Hart said he expects Braun will be an even more dangerous hitter as a result.
"I actually think this is going to make him that much more driven and motivated. If I were a pitcher, I would not want to face him this year," Hart said, according to the team's website.
Brewers closer John Axford added on Twitter: "All I can say is that Braun has exemplary character is continuing to handle this in an unbelievable manner."
The Brewers weren't the only Wisconsin sports figures to comment on the decision.
"MLB and cable sports tried to sully the reputation of an innocent man," Green Bay Packers quarterback Aaron Rodgers said on Twitter. "Picked the wrong guy to mess with. Truth will set u free #exonerated."
Positive tests for performance-enhancing drugs have been relatively rare under the major league testing program, with just two others in 2011: Tampa Bay outfielder Manny Ramirez and Colorado Rockies catcher Eliezer Alfonzo. Ramirez at first retired rather than face a 100-game suspension for a second positive test. Wanting to return this year, he is serving a 50-game penalty -- the length was shortened because he missed most of last year.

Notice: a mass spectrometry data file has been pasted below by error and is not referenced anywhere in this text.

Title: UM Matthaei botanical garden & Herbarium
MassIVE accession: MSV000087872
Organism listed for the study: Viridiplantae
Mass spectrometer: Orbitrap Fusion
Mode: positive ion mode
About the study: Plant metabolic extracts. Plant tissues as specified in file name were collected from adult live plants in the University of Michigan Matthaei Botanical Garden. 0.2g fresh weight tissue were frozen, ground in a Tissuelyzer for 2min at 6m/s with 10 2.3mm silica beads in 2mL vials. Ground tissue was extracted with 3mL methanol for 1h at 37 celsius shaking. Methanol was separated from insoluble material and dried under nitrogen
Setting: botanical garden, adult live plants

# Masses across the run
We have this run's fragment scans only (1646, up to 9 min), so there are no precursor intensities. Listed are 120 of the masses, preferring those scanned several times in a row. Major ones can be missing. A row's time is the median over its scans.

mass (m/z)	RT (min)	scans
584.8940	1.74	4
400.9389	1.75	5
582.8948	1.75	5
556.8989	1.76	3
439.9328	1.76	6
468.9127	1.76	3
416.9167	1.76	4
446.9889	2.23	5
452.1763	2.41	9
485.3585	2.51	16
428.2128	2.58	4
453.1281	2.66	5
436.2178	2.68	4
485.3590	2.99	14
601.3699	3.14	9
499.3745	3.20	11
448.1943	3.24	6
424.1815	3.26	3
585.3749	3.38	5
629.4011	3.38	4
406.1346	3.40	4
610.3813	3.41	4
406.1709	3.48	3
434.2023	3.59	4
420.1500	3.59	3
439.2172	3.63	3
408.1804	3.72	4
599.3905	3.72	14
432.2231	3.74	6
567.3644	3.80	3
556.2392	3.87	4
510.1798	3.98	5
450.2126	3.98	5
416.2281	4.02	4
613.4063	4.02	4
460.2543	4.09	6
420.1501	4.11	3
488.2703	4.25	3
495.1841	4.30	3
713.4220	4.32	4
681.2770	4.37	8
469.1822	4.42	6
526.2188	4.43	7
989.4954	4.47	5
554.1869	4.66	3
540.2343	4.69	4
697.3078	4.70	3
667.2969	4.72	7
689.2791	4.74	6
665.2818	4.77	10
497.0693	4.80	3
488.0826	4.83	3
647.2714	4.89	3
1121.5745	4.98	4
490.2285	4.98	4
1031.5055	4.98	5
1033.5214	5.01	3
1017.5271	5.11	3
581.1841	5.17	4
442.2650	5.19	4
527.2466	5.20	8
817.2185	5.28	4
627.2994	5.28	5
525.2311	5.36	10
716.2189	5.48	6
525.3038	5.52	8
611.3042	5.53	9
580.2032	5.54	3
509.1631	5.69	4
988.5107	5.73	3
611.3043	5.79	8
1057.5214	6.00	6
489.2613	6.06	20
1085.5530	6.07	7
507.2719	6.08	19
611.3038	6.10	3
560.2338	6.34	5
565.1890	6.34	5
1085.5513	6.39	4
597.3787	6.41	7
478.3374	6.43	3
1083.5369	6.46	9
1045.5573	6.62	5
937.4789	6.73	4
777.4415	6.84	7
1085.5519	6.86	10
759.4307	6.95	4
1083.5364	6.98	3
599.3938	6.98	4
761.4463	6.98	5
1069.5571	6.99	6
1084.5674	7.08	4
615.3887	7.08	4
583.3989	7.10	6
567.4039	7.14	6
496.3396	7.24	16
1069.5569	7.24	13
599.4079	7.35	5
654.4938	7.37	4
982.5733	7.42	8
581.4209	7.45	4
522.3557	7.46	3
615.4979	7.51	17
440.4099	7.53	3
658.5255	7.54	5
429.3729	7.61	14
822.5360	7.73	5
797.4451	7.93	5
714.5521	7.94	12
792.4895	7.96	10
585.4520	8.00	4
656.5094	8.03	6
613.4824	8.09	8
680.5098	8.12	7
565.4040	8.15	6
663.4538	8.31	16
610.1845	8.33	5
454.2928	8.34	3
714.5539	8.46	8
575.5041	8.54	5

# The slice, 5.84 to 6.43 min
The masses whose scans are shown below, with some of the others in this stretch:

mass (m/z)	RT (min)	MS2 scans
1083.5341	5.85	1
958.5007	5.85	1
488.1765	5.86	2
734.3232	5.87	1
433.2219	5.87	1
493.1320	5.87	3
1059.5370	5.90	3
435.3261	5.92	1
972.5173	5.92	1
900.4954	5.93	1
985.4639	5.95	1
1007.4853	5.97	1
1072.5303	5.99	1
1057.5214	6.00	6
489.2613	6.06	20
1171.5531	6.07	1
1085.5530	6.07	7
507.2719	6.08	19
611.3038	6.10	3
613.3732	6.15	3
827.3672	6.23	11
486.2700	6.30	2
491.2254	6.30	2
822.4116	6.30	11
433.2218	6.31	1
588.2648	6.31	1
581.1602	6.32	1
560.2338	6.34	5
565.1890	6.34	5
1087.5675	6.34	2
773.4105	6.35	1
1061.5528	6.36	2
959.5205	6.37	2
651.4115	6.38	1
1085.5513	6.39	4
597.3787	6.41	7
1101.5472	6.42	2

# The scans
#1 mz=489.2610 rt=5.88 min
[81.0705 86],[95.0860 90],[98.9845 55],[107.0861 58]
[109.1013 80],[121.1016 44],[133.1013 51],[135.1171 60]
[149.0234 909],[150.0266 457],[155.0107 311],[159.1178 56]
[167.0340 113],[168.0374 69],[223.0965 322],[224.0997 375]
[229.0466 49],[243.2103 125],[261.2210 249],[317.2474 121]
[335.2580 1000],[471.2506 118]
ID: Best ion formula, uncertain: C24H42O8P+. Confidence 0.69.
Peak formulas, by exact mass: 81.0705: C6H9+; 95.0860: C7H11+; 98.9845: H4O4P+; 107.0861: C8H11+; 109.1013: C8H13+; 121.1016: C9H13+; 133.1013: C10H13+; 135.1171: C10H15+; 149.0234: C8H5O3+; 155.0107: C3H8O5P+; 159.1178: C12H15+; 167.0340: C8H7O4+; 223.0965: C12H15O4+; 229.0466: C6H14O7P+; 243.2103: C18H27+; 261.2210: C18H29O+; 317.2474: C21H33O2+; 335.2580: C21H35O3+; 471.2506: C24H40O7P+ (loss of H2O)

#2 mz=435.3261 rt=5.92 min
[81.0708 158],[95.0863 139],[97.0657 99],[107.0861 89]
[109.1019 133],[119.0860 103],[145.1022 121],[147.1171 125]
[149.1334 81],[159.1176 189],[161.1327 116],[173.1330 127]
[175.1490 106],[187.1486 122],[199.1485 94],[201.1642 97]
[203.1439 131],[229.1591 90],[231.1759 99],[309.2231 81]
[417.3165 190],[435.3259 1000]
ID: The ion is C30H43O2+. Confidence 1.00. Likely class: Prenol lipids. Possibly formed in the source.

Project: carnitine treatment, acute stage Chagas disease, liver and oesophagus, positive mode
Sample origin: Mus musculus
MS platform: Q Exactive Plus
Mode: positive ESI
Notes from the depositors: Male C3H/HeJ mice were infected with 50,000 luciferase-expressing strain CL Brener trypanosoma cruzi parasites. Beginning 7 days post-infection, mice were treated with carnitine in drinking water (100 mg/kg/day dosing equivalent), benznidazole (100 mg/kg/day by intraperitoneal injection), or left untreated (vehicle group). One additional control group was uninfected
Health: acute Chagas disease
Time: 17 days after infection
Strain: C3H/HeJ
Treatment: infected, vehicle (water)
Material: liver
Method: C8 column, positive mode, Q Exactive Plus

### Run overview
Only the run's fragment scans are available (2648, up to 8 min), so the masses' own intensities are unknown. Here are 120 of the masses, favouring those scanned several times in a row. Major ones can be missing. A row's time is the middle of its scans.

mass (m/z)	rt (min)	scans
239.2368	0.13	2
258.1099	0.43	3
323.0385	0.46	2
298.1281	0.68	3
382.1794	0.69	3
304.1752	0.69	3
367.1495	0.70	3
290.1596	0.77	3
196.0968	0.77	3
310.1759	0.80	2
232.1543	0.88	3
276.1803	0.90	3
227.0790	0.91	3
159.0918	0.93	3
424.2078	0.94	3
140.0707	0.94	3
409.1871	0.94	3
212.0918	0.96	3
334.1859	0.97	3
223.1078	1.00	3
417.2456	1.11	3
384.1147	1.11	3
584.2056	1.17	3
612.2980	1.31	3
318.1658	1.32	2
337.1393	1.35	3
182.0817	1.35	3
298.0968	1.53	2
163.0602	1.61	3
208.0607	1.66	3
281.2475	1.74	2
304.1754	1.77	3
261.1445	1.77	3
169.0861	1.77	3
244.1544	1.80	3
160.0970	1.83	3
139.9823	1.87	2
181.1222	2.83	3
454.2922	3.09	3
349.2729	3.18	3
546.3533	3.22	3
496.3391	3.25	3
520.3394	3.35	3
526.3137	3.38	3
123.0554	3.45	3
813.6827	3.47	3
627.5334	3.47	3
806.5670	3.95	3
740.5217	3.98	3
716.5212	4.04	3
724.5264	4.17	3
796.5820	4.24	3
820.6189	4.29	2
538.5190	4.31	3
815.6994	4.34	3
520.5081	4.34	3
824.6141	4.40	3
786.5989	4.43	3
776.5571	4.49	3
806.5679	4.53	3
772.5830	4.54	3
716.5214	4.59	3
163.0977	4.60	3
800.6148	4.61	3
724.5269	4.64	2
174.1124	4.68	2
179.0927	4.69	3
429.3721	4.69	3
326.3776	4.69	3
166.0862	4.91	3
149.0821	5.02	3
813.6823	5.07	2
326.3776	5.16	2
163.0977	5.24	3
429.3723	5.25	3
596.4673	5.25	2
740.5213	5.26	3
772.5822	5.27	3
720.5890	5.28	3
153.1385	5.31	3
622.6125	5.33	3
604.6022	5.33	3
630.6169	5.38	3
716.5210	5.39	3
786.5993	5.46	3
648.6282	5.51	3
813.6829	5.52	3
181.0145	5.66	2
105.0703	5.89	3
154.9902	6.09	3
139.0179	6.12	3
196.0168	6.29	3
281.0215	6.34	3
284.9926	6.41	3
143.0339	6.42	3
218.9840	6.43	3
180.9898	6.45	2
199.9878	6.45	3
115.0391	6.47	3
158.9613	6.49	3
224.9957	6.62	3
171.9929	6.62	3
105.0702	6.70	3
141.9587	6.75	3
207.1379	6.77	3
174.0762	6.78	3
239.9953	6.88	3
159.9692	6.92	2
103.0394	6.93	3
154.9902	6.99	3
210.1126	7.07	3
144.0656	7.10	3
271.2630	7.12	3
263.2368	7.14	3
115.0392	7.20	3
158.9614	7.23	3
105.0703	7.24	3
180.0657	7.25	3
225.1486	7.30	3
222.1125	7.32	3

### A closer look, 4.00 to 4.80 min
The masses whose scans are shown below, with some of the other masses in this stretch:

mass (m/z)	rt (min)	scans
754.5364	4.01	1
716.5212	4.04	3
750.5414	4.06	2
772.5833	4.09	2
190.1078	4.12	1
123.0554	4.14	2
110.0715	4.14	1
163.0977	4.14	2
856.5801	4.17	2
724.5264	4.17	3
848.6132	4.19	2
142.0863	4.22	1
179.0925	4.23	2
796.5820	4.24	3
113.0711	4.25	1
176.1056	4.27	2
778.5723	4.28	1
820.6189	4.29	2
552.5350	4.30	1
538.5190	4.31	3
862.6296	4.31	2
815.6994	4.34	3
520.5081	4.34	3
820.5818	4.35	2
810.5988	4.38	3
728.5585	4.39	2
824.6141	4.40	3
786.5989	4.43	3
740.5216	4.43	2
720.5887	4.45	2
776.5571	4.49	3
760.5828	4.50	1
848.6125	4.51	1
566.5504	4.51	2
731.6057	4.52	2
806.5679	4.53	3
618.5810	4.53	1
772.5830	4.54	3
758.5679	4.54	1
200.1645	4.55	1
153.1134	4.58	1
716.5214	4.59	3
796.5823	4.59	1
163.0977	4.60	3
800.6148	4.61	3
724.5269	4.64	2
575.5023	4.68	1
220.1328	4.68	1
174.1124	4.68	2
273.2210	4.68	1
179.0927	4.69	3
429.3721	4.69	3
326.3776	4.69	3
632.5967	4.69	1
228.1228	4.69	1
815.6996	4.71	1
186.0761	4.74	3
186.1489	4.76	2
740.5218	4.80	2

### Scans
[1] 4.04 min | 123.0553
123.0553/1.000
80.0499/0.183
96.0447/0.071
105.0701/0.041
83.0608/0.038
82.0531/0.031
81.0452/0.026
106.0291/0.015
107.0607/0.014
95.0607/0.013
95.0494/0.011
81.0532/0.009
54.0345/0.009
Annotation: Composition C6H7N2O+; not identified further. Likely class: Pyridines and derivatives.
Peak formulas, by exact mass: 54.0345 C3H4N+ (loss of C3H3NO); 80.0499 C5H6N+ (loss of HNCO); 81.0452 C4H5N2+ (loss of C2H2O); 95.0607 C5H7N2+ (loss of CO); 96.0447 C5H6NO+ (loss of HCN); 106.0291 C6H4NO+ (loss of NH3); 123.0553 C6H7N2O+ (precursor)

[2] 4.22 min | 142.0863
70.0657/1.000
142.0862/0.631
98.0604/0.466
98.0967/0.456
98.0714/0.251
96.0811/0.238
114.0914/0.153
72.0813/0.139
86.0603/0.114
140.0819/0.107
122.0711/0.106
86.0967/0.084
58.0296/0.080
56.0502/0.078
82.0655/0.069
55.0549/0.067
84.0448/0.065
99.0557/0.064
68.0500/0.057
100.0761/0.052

Brewers owner Mark Attanasio was also pleased his best player was vindicated.
"Since joining our organization in 2005, Ryan Braun has been a model citizen and a person of character and integrity. Knowing Ryan as I do, I always believed he would succeed in his appeal," Attanasio said in a statement. "It is unfortunate that the confidentiality of the program was compromised, and we thank our fans and everyone who supported Ryan and did not rush to judgment."
Information from Mark Fainaru-Wada and T.J. Quinn, investigative reporters with ESPN's enterprise unit, ESPN.com senior baseball writer Jayson Stark and The Associated Press was used in this report.